Some university students may feel like time is against them, under a lot of pressure and eating on the go. You may find it hard to avoid bad eating habits like frequently ordering takeaways. But eating a healthy, balanced diet can help you feel better, help keep stress at bay and perform well academically.
Here are some tips on how you can eat healthy at university and also eat well on a budget!
Plan Your Week Ahead
When I was at uni, I used my Saturday evenings to plan and decide what I would eat each day of the week ahead. This made me more organised and also saved me a lot of time from thinking each day about what I was going to eat or act on impulse to order a takeaway when there’s no food in the kitchen to eat.
I found making a food list very useful - I would jot down on a notepad what recipes I needed to prepare my meals and when I would go to the supermarket I would refer to my list. This allowed me to buy food within my budget and prevent me from making unnecessary purchases such as a multipack of Snickers *covers face*.
Visit your local market
When you go to university, have a tour around the area and find out if there is a local market. I did my undergraduate degree at the University of Kent in Canterbury and discovered a lot of fruit and vegetable markets near the town centre. I also found that the fruits and vegetables were much cheaper compared to in the supermarkets. I would stock up on a lot of fruits and veg and make nice healthy dishes with them!
OR buy frozen fruit and veg
They normally come pre-chopped and are just as good as non-frozen food! Also frozen fruit and vegetables packaging allows longer storage and portion control without waste!
Freeze your bread
During my time at university, I would buy bread and leave it on the kitchen countertop. Anytime I wanted to make toast or a quick sandwich I would find that slices of my bread had either gone missing or did not look right…. I mean are green mouldy things supposed to be on there?!
I started putting my bread in the freezer (there were no spaces for in the fridge) and for me this was one of the best things I’ve ever done in my life as I found that it helped to preserve its taste and texture.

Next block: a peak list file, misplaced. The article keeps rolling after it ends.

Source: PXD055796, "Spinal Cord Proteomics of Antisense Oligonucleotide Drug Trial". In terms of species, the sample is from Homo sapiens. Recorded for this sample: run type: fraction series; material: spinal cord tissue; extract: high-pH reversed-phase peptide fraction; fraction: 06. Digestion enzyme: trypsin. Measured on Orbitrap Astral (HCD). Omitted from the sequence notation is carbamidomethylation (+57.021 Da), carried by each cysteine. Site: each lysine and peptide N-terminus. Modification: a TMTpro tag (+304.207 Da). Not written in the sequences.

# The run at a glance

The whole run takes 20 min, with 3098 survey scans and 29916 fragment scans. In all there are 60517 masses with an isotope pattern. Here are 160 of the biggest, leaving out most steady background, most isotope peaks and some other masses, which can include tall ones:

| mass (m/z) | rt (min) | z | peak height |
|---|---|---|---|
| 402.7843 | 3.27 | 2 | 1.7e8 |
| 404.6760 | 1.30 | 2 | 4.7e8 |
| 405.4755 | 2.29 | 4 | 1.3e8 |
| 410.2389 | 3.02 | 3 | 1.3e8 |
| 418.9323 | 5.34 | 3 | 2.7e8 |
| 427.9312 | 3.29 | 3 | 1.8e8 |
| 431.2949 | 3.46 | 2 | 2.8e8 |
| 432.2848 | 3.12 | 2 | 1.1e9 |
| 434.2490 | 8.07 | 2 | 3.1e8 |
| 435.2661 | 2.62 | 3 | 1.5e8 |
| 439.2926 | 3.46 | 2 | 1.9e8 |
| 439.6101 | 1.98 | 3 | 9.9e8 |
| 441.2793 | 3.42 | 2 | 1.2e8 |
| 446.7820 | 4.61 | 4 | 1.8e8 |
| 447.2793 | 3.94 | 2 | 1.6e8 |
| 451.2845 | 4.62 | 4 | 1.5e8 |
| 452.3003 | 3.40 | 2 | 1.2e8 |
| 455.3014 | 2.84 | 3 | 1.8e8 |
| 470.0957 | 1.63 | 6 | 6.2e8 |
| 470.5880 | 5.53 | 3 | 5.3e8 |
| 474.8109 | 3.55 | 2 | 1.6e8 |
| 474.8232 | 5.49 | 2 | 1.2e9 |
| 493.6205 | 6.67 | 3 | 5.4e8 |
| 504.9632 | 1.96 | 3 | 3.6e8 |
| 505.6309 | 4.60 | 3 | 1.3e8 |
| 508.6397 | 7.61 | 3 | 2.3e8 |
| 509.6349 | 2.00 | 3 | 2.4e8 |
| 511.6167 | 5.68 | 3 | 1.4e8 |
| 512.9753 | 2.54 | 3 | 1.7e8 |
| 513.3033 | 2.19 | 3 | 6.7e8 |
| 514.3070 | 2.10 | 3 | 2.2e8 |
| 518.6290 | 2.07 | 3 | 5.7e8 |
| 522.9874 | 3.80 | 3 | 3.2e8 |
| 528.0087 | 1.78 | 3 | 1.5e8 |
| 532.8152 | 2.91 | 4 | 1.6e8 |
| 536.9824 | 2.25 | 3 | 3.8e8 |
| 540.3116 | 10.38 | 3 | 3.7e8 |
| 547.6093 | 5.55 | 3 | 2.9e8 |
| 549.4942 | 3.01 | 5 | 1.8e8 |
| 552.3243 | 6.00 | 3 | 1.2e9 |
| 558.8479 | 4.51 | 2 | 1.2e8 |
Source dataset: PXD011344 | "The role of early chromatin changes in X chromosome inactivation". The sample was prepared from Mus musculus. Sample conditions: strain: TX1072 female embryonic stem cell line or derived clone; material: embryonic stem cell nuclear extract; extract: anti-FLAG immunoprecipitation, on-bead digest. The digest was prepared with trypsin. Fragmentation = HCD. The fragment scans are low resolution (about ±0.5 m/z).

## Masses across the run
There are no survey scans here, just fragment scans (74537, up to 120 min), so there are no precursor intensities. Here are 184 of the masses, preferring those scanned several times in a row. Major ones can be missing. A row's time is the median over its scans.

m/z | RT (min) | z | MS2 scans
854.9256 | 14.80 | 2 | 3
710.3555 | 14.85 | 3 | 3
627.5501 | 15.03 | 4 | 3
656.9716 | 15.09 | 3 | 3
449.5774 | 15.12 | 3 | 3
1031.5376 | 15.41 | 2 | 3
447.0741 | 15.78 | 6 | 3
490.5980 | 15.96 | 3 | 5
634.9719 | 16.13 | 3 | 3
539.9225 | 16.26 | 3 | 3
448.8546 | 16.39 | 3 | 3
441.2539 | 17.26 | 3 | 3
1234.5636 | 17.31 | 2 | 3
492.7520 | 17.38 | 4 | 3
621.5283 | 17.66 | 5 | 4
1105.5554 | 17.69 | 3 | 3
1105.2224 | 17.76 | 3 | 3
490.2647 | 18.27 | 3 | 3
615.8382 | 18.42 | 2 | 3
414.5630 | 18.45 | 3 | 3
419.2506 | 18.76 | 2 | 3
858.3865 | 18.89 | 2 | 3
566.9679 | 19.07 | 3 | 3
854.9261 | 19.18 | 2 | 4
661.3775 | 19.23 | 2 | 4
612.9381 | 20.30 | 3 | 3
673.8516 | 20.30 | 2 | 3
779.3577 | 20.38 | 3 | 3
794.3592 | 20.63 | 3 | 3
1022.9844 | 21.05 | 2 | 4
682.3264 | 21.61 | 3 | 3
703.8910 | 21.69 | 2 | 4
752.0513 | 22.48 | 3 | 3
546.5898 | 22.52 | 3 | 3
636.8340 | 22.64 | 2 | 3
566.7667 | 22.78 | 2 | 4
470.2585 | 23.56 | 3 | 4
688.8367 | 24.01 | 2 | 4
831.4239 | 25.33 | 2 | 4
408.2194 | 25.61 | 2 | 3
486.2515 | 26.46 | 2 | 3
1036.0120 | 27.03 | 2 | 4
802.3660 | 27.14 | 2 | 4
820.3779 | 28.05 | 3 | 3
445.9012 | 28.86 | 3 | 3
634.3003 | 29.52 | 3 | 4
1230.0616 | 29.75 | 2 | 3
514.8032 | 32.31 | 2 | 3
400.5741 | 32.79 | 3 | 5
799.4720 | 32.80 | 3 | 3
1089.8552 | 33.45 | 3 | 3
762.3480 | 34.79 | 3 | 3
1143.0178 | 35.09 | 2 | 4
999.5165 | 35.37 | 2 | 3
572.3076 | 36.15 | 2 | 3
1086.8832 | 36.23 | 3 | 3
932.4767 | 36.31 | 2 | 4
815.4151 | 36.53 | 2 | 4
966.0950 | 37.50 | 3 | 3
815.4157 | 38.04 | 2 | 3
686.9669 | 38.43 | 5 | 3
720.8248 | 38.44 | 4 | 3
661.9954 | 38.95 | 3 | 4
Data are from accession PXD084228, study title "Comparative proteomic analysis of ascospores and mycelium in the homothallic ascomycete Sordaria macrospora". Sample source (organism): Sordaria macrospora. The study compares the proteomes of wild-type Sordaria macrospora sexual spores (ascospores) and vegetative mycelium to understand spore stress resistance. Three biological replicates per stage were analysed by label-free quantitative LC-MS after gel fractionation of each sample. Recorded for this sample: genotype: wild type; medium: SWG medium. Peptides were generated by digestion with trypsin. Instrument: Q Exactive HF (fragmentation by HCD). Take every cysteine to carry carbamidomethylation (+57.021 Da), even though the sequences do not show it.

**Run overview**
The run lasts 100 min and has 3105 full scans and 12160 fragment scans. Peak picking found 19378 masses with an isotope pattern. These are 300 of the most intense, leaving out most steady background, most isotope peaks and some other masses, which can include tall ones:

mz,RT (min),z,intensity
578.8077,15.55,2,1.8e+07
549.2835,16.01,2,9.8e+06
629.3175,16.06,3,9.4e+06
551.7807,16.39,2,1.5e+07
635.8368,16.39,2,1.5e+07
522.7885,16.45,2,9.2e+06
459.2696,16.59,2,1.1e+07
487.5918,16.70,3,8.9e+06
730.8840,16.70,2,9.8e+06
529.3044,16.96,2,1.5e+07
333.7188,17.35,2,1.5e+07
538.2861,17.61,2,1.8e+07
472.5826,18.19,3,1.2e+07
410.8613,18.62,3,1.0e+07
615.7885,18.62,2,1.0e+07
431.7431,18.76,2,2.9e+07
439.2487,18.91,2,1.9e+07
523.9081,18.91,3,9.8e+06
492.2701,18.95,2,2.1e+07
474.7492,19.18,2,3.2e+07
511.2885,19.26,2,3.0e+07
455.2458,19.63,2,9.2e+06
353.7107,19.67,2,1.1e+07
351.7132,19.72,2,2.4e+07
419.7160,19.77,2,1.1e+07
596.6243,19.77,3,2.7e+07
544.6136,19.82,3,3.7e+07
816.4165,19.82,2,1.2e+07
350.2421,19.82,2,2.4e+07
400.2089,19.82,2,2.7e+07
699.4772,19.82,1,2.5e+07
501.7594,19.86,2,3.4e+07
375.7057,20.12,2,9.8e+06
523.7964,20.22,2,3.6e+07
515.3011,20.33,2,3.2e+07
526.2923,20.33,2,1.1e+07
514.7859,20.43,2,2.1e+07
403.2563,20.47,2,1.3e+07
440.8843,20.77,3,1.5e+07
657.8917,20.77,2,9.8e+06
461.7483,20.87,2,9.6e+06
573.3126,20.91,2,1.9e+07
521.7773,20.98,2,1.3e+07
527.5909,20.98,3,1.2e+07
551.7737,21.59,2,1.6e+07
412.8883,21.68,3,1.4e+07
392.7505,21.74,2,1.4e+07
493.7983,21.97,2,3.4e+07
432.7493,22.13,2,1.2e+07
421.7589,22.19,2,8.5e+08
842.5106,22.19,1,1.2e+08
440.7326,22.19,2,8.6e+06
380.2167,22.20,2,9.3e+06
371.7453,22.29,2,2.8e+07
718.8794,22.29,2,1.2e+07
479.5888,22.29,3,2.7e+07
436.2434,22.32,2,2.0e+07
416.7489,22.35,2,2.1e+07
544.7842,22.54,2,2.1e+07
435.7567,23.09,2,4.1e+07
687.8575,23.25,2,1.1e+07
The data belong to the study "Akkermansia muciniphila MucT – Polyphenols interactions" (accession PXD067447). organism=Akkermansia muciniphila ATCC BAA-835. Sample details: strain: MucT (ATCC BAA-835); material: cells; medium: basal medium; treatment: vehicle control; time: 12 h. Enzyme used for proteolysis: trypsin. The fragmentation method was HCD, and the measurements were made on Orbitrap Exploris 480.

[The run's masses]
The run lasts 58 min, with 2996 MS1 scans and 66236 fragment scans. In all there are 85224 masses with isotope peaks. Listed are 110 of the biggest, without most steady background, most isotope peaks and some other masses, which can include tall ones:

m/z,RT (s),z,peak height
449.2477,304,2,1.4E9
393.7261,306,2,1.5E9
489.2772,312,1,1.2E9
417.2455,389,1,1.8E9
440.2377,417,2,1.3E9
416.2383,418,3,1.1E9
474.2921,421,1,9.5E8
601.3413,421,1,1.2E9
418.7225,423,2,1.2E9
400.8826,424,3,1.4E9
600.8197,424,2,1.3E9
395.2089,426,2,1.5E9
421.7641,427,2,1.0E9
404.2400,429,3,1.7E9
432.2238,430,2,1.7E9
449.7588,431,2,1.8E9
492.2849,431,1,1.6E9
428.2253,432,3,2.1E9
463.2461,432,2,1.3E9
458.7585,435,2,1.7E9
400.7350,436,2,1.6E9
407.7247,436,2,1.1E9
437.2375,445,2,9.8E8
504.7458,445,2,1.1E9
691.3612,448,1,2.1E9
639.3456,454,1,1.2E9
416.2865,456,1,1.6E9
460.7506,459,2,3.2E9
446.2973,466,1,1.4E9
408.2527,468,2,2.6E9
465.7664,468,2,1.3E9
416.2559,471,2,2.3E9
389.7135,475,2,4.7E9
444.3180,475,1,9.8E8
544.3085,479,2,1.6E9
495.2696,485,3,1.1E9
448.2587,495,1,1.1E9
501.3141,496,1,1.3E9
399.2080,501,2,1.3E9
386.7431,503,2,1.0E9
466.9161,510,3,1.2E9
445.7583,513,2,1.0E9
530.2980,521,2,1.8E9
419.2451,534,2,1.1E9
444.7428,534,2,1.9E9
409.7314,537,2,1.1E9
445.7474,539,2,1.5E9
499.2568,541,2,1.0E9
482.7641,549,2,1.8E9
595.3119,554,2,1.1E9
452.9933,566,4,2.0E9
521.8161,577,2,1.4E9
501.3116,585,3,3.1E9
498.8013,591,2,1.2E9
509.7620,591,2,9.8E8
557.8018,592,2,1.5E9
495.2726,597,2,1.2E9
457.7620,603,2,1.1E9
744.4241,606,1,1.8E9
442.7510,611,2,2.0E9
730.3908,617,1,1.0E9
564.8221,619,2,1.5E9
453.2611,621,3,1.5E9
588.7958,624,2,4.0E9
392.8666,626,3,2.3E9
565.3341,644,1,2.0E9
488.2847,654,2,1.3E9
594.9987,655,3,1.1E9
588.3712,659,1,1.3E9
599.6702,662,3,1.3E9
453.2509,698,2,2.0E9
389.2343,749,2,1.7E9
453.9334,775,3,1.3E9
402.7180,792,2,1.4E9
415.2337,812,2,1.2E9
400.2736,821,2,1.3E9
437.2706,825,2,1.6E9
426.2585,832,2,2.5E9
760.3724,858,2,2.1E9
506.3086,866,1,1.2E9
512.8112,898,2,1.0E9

Spice up your life
Some people think that when you make meals on a budget or eat healthily that it is normally bland. That is not the case at all! Spices were my best friend at university. I would buy spices, which were normally cheap, to make my meals more interesting and tasty. Also spices are great salt alternatives - we all know regular salt consumption can contribute to higher blood pressure. You can add fresh herbs and spices in any type of dishes....your pasta dishes, vegetables and meat.
Cut back on the treats
I am not here to tell you not to buy chocolates or crisps while you are at university. Of course you are allowed, but just remember that moderation is key. Allow yourself a set amount of treats to buy each month. They can be very expensive and you will feel better for it when you cut back on them!
Invest in cheap cookery books
There are many cookbooks and websites that give us guidance on how to prepare delicious meals on a good and student-friendly budget!
Try cheaper brands
You could save £££s by buying cheaper branded food products. There’s not always much difference between the value and premium ranges. Consider this when you go to university and let your taste buds be the judge!
Drink plenty of water
It is recommended that we drink at least eight glasses a day to ensure good hydration. Water is a healthy and cheap choice for quenching your thirst at any time. It has no calories and sugar! You can carry a water bottle along to your lectures and keep it handy during late night study sessions.
If you are not really a fan of plain water, try sparkling water or add a slice of lemon or lime or infuse with fruits.
Keep healthy snacks in your room
This way, if hunger strikes during a late night study session, you won’t be tempted by vending machine to get a bar of chocolate or crisps. Stock up on some healthy snacks for times you feel peckish – some options include fresh, tinned or dried fruit, rice cakes and unsalted nuts.